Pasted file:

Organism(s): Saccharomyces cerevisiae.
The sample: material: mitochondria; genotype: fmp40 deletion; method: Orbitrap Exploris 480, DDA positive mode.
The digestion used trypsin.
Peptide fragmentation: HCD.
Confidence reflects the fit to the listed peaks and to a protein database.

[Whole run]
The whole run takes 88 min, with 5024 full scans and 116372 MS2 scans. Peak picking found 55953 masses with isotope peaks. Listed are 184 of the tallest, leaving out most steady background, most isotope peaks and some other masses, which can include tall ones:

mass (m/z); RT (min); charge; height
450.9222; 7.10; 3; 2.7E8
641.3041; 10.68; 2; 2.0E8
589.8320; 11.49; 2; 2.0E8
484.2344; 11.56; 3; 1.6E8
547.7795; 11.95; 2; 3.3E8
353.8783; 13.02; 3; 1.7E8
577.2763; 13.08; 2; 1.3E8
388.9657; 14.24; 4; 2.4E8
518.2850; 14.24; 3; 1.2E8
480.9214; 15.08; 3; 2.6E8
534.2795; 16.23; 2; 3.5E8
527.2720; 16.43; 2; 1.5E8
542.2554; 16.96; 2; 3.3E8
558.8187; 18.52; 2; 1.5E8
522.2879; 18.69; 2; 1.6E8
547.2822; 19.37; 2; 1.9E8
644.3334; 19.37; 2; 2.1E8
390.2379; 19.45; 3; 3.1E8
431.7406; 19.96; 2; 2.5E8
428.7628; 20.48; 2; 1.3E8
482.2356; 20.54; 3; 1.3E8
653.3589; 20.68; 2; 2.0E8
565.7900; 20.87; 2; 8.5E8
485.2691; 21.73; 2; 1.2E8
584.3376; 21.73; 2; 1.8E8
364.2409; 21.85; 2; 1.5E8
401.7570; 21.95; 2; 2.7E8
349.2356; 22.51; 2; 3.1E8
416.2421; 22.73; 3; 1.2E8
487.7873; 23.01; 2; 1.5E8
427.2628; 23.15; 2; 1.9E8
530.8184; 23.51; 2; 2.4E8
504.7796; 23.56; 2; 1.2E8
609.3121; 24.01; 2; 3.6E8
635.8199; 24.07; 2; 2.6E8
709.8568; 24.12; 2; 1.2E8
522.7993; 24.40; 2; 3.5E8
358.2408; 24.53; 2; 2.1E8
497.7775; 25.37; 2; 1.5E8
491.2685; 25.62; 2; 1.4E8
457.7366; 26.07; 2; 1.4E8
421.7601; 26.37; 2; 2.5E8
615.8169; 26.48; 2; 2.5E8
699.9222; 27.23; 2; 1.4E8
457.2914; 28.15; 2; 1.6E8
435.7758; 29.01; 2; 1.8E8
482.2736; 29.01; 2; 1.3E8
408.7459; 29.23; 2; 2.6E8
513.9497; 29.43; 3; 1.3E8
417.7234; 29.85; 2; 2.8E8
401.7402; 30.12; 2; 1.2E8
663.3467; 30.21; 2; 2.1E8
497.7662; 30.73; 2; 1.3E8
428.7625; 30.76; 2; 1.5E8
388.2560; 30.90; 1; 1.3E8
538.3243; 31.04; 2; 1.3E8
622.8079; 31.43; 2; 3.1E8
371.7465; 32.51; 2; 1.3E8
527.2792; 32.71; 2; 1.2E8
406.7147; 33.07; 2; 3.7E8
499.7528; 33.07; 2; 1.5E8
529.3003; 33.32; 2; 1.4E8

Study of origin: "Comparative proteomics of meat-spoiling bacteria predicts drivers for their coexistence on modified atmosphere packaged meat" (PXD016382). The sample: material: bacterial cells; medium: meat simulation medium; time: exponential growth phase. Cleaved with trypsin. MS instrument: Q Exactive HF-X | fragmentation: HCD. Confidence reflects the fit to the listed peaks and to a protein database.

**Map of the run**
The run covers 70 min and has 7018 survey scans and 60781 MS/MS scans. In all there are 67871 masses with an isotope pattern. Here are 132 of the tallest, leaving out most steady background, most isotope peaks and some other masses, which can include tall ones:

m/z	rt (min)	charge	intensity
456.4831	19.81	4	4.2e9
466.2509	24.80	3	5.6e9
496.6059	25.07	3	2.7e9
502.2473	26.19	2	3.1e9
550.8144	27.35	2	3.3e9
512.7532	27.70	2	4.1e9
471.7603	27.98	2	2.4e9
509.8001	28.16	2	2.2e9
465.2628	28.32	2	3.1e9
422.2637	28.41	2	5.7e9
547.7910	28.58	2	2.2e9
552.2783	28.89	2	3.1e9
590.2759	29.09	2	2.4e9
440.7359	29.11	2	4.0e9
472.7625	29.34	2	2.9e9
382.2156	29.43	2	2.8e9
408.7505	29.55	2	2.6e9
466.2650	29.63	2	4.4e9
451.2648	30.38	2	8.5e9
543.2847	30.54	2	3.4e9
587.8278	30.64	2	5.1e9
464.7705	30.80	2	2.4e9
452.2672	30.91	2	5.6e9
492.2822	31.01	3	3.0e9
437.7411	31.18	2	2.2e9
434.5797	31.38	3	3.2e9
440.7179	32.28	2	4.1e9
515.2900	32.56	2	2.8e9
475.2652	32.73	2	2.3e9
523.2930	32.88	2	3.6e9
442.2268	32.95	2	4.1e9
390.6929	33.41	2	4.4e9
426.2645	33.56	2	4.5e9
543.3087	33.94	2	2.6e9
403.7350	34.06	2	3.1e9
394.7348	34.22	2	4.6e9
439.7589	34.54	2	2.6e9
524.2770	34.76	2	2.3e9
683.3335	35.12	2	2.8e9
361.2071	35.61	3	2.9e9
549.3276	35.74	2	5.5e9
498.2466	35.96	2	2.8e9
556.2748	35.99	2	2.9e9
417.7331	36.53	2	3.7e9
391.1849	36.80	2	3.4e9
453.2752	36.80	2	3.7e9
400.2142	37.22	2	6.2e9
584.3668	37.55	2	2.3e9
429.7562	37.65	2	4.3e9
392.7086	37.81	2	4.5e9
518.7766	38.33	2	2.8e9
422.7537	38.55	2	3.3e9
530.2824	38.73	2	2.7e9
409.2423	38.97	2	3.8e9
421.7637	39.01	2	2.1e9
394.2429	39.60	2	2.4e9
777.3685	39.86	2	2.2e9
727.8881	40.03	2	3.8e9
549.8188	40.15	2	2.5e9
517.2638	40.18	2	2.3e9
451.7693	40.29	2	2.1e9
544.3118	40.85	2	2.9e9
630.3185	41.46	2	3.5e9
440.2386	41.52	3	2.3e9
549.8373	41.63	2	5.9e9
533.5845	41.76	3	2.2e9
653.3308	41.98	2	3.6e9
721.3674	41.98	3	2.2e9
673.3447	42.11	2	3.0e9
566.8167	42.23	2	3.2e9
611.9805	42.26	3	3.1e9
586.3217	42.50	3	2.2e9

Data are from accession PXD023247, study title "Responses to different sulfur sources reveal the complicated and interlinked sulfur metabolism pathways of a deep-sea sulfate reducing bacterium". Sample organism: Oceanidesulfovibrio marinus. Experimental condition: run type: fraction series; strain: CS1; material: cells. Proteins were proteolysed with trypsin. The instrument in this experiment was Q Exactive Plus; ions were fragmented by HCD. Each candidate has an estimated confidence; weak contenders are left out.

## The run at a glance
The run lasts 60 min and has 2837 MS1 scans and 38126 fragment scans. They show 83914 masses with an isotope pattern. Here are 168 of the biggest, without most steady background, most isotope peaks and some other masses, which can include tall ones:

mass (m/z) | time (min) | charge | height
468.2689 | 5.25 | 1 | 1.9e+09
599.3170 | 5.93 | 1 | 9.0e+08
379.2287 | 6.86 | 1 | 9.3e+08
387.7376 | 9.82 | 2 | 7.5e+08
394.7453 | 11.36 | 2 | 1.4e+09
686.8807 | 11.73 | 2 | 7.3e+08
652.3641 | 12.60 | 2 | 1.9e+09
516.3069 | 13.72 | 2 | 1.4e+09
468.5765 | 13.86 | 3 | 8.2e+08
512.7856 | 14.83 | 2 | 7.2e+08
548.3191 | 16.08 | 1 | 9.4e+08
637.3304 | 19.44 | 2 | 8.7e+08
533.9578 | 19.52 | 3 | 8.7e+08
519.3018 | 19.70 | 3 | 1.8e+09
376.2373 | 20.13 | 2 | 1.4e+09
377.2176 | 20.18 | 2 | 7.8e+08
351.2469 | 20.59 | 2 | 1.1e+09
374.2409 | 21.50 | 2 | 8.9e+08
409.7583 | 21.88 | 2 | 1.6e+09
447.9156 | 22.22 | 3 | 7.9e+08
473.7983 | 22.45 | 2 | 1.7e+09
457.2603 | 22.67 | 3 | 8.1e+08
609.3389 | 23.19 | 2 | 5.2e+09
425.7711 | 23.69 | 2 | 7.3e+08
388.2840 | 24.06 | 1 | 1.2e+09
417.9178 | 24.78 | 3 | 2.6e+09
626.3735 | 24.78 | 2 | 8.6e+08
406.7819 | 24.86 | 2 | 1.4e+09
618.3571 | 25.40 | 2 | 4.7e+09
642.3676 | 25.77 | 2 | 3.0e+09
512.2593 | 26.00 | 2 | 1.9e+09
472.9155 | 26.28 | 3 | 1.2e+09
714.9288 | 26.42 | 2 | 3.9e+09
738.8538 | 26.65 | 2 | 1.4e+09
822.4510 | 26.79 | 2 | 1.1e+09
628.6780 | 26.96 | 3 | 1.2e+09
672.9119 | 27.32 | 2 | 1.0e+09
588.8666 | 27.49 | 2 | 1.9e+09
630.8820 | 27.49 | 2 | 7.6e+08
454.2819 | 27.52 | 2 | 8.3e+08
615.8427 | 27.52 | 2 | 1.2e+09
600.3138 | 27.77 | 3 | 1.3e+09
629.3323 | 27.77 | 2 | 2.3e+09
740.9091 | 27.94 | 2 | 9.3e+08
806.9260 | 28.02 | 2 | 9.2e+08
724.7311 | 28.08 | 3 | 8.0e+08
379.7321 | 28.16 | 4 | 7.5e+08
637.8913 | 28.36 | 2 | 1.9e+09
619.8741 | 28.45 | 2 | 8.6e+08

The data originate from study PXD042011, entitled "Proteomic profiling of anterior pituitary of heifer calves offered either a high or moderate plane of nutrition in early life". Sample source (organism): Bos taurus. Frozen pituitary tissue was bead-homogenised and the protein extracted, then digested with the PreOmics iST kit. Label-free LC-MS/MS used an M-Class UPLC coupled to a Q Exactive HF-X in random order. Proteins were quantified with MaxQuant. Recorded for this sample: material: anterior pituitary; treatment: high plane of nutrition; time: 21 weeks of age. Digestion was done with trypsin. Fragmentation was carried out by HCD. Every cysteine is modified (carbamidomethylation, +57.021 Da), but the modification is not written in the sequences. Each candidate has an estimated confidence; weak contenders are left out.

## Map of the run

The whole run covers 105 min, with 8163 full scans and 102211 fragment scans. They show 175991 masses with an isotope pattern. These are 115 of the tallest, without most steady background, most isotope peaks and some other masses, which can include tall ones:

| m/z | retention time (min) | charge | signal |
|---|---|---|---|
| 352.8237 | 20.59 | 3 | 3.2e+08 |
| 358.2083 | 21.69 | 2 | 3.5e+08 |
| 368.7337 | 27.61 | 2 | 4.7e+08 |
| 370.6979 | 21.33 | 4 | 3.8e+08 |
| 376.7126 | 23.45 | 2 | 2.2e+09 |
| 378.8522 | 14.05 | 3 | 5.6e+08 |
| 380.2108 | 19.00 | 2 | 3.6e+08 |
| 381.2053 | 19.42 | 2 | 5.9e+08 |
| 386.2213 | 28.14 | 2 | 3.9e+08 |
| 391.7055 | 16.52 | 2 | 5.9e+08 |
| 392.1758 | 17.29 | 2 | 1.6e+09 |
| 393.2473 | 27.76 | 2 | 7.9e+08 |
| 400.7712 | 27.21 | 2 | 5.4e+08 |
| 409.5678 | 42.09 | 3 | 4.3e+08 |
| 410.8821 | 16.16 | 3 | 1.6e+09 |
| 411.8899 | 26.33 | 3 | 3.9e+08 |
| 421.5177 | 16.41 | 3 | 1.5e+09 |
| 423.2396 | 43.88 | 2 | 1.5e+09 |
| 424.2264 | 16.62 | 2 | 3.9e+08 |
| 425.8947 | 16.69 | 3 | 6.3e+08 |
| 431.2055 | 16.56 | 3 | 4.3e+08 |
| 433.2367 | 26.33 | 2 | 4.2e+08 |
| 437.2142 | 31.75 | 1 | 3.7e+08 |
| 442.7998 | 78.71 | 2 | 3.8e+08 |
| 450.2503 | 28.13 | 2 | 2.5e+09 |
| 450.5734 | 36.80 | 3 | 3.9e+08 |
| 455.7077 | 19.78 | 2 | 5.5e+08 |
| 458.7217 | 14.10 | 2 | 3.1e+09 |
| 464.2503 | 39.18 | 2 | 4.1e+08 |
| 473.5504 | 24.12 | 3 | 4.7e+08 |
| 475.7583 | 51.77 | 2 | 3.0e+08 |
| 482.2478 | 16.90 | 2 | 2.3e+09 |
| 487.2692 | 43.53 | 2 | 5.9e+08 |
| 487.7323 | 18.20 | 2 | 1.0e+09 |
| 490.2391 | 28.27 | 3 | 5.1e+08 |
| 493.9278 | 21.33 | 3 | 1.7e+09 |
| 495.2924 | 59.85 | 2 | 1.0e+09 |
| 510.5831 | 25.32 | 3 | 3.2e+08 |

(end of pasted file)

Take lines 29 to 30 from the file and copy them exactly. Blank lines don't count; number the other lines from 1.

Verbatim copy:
482.2356; 20.54; 3; 1.3E8
653.3589; 20.68; 2; 2.0E8